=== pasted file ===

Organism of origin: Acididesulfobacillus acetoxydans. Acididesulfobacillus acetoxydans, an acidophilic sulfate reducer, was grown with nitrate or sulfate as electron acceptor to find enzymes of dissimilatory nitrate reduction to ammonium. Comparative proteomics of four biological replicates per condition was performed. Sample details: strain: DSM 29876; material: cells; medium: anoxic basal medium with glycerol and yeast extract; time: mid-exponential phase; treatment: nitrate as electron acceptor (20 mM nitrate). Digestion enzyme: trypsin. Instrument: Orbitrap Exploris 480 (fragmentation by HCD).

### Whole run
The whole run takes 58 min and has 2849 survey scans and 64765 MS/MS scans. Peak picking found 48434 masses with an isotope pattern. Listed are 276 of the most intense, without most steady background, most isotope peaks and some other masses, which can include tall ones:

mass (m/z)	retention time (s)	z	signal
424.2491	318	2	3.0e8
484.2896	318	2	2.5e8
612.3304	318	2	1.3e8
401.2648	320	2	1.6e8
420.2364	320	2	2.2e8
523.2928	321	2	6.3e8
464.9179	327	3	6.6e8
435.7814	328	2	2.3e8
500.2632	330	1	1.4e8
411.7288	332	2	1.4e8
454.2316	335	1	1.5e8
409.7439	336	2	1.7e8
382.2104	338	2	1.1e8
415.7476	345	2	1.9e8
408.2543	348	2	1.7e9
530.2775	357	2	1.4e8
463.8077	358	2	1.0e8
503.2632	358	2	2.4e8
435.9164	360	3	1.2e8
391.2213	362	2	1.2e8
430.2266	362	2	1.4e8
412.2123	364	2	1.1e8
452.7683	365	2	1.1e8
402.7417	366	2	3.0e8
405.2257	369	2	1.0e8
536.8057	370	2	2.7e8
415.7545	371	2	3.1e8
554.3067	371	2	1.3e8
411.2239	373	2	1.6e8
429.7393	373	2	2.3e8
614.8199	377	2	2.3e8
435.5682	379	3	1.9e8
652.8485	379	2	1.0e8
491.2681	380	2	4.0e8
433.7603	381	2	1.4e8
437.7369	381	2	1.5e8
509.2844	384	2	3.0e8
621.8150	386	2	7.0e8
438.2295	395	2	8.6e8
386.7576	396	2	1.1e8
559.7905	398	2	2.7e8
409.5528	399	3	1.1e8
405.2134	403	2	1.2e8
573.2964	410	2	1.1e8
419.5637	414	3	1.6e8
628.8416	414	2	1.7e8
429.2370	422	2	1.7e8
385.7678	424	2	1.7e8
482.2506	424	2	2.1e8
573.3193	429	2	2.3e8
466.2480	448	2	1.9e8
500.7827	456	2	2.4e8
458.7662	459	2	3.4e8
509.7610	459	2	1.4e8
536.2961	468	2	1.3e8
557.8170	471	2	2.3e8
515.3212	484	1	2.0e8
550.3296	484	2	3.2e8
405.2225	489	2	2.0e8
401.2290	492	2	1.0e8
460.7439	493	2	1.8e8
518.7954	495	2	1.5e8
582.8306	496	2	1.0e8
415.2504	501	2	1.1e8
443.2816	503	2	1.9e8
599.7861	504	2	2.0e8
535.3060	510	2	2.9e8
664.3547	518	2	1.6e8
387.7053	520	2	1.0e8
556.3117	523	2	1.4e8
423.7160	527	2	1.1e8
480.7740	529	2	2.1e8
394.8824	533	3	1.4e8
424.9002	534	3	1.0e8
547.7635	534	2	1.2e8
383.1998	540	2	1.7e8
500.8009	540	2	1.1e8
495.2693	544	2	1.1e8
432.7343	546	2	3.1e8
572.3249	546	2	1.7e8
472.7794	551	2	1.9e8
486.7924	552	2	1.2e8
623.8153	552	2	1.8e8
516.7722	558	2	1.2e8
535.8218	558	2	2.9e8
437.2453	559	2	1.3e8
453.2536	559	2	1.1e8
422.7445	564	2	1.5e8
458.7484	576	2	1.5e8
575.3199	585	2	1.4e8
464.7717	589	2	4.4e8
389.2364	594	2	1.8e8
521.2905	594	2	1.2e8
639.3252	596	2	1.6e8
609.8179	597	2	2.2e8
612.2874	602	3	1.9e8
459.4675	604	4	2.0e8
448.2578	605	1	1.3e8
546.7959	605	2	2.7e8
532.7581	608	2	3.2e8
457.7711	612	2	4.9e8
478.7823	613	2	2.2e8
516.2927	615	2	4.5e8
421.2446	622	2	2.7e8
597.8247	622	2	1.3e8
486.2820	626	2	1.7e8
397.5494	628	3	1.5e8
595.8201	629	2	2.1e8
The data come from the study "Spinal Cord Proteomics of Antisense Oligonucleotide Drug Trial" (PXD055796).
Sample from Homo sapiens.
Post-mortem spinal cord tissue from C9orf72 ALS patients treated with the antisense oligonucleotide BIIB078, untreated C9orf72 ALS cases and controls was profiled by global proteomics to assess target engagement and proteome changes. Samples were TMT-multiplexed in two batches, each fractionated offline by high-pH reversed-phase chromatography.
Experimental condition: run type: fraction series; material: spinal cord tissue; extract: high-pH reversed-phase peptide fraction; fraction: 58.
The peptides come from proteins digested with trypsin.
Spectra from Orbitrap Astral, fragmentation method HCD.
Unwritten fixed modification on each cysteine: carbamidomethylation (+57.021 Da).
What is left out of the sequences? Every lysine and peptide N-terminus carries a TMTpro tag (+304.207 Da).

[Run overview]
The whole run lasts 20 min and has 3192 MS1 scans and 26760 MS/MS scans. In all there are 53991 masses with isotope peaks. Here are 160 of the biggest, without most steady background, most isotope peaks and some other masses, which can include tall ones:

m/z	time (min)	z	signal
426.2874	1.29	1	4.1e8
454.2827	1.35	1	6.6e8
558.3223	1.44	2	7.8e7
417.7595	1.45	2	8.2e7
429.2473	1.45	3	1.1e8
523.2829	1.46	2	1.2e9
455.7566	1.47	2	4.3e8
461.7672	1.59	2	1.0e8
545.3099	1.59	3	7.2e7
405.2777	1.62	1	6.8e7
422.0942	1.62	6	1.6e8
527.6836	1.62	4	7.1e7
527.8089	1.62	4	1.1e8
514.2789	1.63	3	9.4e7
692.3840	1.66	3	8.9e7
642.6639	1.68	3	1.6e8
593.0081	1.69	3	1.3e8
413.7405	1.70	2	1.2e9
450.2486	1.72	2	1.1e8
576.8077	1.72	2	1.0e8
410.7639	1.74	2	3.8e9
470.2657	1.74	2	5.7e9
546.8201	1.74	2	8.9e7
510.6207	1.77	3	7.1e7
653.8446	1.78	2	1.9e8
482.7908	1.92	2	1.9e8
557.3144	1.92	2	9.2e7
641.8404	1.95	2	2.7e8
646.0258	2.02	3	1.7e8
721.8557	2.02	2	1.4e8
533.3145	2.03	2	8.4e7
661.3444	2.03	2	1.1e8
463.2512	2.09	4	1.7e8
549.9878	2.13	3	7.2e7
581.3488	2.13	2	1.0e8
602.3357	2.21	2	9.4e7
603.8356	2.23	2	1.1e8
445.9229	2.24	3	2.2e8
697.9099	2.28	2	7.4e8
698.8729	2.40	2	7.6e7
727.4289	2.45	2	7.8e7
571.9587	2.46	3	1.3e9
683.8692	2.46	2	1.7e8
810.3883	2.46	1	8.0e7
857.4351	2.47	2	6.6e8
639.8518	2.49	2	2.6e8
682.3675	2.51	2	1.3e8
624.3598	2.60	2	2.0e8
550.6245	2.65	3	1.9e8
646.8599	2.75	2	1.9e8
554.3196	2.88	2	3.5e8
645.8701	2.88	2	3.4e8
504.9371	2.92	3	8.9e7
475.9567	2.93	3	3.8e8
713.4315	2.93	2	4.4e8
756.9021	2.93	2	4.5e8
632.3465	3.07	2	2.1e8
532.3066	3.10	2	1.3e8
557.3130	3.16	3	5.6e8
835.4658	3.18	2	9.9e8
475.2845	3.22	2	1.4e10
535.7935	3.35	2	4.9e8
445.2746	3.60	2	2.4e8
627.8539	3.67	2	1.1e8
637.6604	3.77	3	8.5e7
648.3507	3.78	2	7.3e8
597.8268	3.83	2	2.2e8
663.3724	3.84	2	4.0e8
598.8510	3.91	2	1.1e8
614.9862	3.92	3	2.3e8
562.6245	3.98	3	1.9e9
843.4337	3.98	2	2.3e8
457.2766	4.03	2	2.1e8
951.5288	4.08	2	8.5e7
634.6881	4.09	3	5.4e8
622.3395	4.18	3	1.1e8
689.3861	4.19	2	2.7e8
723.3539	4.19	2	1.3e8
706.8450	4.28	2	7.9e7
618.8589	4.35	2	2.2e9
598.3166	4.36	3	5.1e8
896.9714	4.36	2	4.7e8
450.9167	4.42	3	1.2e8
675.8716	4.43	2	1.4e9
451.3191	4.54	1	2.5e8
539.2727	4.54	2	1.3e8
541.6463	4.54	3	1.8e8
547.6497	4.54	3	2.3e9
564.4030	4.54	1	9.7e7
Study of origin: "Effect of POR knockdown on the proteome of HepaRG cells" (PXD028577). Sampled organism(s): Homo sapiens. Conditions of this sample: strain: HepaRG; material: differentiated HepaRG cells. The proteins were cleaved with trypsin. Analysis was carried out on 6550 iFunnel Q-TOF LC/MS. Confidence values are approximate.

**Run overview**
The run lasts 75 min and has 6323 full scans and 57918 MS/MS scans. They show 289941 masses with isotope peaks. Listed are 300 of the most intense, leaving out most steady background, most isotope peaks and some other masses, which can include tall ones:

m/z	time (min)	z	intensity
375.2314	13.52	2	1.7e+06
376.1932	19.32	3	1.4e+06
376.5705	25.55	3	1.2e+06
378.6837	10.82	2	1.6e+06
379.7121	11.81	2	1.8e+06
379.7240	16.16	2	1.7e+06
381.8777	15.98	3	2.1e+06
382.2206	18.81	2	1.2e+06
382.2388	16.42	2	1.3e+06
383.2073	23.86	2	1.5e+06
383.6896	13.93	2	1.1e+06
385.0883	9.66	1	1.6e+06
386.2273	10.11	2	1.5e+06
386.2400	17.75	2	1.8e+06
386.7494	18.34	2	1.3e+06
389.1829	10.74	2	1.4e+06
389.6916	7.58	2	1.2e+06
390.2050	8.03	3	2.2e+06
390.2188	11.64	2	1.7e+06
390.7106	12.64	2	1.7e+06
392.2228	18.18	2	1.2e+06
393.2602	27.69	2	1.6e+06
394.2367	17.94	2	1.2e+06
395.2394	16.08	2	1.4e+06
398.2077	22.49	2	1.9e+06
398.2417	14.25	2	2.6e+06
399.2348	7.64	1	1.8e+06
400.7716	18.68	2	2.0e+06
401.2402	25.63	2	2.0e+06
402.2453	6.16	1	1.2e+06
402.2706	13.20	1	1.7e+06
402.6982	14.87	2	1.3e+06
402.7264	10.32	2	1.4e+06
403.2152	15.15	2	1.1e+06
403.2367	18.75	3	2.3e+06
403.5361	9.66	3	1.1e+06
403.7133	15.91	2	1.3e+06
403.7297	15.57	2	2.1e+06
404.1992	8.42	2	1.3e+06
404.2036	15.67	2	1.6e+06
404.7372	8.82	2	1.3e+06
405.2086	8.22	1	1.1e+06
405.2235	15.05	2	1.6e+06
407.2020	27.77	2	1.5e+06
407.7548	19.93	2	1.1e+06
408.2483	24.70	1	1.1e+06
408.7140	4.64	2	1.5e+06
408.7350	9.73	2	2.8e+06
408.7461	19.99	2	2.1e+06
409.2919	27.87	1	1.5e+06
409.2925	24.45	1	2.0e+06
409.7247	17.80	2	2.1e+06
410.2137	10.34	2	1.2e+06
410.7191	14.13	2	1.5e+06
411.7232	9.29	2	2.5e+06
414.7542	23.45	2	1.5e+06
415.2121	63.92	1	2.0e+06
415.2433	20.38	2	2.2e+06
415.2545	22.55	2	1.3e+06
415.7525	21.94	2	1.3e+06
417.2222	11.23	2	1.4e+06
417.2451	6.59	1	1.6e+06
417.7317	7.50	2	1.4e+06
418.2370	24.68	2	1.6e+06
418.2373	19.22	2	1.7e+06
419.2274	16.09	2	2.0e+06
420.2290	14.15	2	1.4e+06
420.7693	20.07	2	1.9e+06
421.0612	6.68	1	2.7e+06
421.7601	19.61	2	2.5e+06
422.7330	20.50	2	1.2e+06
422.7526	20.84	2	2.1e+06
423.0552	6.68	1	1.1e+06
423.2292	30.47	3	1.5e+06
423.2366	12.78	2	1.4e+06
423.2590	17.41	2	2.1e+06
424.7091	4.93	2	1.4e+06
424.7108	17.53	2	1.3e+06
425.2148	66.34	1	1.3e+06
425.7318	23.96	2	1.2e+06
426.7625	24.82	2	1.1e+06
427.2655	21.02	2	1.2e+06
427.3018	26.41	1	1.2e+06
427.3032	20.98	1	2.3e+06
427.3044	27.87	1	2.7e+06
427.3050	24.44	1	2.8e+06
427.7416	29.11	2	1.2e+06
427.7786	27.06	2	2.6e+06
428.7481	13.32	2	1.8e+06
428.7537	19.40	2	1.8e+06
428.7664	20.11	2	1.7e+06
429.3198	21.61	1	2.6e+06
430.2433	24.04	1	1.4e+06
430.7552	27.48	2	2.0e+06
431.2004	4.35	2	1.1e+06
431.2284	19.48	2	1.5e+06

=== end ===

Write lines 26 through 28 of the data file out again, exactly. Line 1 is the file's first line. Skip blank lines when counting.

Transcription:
412.2123	364	2	1.1e8
452.7683	365	2	1.1e8
402.7417	366	2	3.0e8